November 3, 2023
EDGE Interview: Broadway's Sally Mayes Returns to Cabaret with Boston Show
John Amodeo READ TIME: 7 MIN.
"I'm living my best life right now," proclaims Tony-Award nominee actor and recording artist Sally Mayes. "I'm the laziest gal in town these days, so I don't take any jobs that I don't want to do. I just want to sing my stuff. When you are doing what you want to do for as long as I have, you have to lay it out in a way that makes you happy and makes your family happy." Mayes, who has performed on Broadway, Off-Broadway, regional theater, and in cabaret rooms and concert halls, has reached a point in her career where she can call the shots. "Now I'm wearing all these hats: directing and songwriting," says Mayes. "I'm working with my friend Scott Davis on something called "Indigo" that might make it to Broadway someday."
Mayes, a native of Livingston, Texas, made her Broadway debut in 1989 in a short-lived Cy Coleman musical, "Welcome to the Club." Though it closed after only 12 performances, it gave Mayes the power anthem "In the Name of Love," which she later recorded on "Unsung Musicals," produced by Bruce Kimmel on the Varese Sarabande Label.
Her performance in "Welcome to the Club" not only garnered her a Theater World Award, but it also led to her getting cast in the Maltby and Shire Off-Broadway revue "Closer Than Ever," which ran for 312 performances, and where Mayes created a sensation with her tour-de-force performance of "Miss Byrd." Variety said at the time, "The top delight, and not at all rueful, is Sally Mayes singing 'Miss Byrd.'" Rex Reed gushed, "My favorite is Sally Mayes, a huggable doll of femininity."
Mayes will once again perform "Miss Byrd" and a collection of her favorite songs all gems when she makes her Boston cabaret debut in "An Evening with Sally Mayes," with musical director Alex Rybeck on Friday, November 10, 2023, at Club Café's Moonshine Room. (For ticket information, follow this link.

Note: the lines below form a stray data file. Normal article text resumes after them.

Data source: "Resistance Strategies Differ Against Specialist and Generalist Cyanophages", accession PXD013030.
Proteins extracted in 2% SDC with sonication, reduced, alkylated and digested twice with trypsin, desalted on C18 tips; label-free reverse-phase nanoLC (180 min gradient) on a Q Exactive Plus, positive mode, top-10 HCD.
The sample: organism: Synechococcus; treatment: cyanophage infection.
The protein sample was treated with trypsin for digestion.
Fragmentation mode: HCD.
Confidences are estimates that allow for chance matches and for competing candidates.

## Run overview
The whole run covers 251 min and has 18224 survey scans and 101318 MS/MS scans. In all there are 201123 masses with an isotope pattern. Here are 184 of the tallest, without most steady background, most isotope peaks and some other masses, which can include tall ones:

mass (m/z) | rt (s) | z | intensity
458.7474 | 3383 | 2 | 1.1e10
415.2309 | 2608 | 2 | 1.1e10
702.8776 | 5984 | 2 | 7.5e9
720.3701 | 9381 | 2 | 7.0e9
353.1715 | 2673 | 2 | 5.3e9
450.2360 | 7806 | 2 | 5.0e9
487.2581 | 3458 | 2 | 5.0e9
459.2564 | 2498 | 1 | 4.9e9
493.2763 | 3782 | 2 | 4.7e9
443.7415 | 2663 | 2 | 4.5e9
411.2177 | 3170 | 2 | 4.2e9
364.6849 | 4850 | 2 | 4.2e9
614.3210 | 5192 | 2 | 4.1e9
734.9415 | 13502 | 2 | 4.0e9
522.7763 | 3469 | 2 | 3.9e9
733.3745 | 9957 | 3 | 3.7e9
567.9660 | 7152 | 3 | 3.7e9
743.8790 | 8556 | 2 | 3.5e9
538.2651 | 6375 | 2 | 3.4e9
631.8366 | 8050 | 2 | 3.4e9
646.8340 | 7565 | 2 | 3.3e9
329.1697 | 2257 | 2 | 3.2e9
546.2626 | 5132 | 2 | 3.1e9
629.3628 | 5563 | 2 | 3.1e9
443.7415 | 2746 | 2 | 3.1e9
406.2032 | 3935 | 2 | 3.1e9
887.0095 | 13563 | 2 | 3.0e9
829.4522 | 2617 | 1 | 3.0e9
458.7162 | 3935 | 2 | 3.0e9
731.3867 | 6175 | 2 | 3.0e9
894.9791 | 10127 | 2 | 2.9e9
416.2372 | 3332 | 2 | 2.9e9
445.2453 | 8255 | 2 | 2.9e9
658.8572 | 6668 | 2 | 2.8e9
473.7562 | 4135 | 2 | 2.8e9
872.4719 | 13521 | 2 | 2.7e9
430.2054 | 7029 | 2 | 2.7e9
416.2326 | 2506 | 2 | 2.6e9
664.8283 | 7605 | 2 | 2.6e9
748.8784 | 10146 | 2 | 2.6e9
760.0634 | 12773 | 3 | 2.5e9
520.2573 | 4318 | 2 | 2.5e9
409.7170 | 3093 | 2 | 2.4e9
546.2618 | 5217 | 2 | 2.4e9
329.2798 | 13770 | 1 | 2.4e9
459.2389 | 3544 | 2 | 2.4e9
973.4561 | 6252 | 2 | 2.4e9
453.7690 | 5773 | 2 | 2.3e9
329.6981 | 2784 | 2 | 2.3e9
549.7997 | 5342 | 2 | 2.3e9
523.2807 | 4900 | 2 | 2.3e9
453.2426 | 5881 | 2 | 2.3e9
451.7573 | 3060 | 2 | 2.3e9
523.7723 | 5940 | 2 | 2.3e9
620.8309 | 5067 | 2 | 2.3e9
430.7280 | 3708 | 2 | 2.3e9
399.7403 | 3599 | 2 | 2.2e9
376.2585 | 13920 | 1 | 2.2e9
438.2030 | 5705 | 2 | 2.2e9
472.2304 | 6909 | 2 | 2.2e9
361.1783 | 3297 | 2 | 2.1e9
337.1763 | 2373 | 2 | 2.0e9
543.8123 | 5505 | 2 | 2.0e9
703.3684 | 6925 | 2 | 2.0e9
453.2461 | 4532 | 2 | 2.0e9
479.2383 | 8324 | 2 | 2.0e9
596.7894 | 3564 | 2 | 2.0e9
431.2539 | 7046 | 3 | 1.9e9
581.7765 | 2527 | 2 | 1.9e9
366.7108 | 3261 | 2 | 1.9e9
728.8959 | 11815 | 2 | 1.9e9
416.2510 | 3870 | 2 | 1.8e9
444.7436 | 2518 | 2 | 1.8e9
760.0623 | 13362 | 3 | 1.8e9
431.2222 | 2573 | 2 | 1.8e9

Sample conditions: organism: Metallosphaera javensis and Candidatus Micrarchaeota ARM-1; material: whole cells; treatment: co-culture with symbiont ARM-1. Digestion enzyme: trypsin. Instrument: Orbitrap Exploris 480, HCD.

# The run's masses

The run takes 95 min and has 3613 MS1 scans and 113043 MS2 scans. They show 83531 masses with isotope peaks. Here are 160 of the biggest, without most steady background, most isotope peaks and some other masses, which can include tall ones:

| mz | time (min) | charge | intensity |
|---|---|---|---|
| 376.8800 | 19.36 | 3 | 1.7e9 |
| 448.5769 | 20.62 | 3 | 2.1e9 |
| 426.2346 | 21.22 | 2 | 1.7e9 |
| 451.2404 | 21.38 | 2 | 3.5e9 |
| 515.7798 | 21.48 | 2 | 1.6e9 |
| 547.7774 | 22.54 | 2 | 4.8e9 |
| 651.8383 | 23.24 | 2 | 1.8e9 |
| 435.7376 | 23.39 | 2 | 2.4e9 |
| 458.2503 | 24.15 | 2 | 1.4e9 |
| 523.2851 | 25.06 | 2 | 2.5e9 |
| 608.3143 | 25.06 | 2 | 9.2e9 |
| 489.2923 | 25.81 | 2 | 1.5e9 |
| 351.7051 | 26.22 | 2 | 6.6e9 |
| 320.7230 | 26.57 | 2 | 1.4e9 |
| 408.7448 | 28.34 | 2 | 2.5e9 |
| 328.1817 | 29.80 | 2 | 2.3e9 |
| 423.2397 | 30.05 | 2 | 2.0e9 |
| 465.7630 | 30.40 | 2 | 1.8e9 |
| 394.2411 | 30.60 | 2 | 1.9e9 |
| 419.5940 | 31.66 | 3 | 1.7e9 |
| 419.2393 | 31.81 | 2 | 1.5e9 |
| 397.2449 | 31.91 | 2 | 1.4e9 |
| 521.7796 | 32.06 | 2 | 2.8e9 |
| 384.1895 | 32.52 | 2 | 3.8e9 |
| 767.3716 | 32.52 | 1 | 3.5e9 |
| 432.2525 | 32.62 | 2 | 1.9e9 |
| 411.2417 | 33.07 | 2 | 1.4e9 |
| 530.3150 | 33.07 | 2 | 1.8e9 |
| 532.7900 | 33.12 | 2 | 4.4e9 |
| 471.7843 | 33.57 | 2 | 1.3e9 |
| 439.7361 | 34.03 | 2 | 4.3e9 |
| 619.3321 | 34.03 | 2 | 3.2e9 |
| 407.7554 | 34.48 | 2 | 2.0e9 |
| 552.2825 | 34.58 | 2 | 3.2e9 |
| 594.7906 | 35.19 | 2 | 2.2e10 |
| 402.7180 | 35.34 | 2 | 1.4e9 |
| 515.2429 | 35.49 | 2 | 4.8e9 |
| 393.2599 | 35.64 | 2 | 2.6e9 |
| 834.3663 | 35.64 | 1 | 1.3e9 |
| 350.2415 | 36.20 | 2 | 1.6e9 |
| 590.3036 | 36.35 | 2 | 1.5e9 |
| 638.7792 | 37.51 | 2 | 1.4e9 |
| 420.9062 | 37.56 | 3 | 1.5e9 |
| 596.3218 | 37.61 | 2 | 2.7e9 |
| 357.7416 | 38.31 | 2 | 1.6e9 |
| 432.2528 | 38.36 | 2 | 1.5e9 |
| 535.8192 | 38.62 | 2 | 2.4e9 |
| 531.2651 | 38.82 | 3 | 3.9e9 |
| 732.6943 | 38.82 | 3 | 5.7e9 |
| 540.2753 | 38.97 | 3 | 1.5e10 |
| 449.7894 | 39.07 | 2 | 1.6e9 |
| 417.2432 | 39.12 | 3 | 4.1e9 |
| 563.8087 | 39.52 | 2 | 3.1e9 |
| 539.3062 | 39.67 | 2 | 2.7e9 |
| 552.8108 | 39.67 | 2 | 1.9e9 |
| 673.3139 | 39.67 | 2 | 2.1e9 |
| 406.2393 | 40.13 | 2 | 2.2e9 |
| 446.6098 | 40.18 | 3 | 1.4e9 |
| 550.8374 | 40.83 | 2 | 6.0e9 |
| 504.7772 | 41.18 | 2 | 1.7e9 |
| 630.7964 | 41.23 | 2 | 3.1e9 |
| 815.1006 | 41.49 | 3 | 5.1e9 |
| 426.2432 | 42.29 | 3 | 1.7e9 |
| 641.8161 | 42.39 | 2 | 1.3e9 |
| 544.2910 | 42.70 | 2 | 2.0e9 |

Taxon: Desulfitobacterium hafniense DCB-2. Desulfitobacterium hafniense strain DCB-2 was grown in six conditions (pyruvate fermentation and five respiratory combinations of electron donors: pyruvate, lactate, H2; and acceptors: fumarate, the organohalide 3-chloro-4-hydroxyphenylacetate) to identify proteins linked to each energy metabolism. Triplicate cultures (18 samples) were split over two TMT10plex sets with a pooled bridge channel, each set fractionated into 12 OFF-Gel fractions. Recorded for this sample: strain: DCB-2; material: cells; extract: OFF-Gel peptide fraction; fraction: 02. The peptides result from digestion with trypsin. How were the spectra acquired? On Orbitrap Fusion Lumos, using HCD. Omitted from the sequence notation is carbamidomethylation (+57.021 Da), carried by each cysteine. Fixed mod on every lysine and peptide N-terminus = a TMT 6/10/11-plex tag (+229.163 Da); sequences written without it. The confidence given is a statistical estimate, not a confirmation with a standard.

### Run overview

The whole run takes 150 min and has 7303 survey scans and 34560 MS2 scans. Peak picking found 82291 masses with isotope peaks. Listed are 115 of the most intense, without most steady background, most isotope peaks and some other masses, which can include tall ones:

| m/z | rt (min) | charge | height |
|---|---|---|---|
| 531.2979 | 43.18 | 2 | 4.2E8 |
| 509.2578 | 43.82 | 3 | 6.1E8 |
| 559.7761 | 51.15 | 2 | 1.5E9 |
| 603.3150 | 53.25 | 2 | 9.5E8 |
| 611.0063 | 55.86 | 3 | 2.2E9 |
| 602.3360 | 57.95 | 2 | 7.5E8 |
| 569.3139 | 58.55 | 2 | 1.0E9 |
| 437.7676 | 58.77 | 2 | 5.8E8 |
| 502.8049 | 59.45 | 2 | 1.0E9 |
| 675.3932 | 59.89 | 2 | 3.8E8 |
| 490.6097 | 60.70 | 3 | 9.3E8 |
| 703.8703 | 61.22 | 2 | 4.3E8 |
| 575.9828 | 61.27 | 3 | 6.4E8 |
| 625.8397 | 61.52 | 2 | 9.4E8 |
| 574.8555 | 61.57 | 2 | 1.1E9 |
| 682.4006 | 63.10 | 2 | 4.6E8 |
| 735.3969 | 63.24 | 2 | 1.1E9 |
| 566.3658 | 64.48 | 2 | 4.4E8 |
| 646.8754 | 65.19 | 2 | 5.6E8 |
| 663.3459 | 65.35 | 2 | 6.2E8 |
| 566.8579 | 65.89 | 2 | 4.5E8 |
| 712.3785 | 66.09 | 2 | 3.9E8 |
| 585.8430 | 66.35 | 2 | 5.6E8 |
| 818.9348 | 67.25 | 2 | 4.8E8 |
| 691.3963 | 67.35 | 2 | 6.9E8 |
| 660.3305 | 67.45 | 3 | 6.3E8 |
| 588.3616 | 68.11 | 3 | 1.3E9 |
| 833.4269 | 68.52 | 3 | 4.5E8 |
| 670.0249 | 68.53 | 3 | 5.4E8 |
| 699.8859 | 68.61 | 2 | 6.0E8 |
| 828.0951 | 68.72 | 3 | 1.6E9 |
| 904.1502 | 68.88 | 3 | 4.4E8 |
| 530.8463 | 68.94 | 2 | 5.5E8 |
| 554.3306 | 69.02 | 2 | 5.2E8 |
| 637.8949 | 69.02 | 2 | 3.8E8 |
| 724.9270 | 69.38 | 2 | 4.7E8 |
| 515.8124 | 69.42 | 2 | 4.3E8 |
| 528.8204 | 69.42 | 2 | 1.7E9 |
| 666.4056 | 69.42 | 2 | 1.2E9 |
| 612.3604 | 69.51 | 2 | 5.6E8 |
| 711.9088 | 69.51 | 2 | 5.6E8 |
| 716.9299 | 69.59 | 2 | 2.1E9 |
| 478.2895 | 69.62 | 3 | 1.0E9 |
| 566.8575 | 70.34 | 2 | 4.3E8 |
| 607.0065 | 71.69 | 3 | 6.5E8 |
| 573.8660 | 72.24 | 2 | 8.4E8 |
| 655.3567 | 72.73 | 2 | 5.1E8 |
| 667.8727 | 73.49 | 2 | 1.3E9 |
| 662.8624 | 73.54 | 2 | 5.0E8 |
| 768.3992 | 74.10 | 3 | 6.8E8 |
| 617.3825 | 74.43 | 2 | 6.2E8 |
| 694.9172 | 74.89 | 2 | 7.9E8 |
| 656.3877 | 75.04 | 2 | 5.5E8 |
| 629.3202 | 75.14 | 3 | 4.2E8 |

Throughout Mayes' active theater career, she mixed in cabaret and concert performances, as well as making recordings. Her theater roles struck a wide range of characters, from the coquette Ilona in the 1993 Broadway revival of "She Loves Me," for which she was nominated for a Tony Award for Best Featured Actress in a Musical, and the sultry Mae West in a national tour of "Dirty Blonde" to the maternal roles of Mrs. MacAfee in the 1995 television movie version of "Bye, Bye Birdie," and Aunt Corene in the 2003 Broadway production of "Urban Cowboy."
And as broad as her theater roles were, her cabaret, concert, and recording endeavors allow her to perform even more broadly, exploring the genres of jazz, pop, country, and R & B, as well as story songs.
New York Times cabaret critic Stephen Holden wrote in 2001, "There is hardly a cabaret performer in New York who couldn't learn something from Sally Mayes. The plucky platinum-haired singer and actress embodies a hard-shelled professionalism that is too often missing from the nightclub stage. Alternately sparkly and brassy, and exuding a determined can-do energy, Ms. Mayes often suggests a contemporary cabaret descendant of Ginger Rogers."
And lately, she's begun writing her own songs, enabling her to bring her own voice to the stage.
As much as Mayes has enjoyed her cabaret and concert performing, theater ("and life") took over, and there was a long period of time where she hadn't been performing in clubs and concert halls. But that recently changed. "Now, I want to sing again," declares Mayes. "I want to do songs I've written. I want to do more story songs."
Mayes has even mapped out a plan that includes getting back into the cabaret circuit in New York, Boston, and elsewhere. "The first show I'll do in New York will be a teaser–a little tease of everything that's coming. And Boston will be the same–a hodge-podge of old and new," hints Mayes. "The second one will be Broadway, the third will be jazz and American Songbook, and the fourth one will be originals and story songs...and a little country."
Mayes feels these shows can be easily tailored for her audiences. When she does shows in Florida for older audiences, she will do her jazz and American Songbook standards; for concerts at colleges and universities, she'll feature her Broadway repertoire; and when she plays cabaret clubs, she'll pull out her story songs and original songs.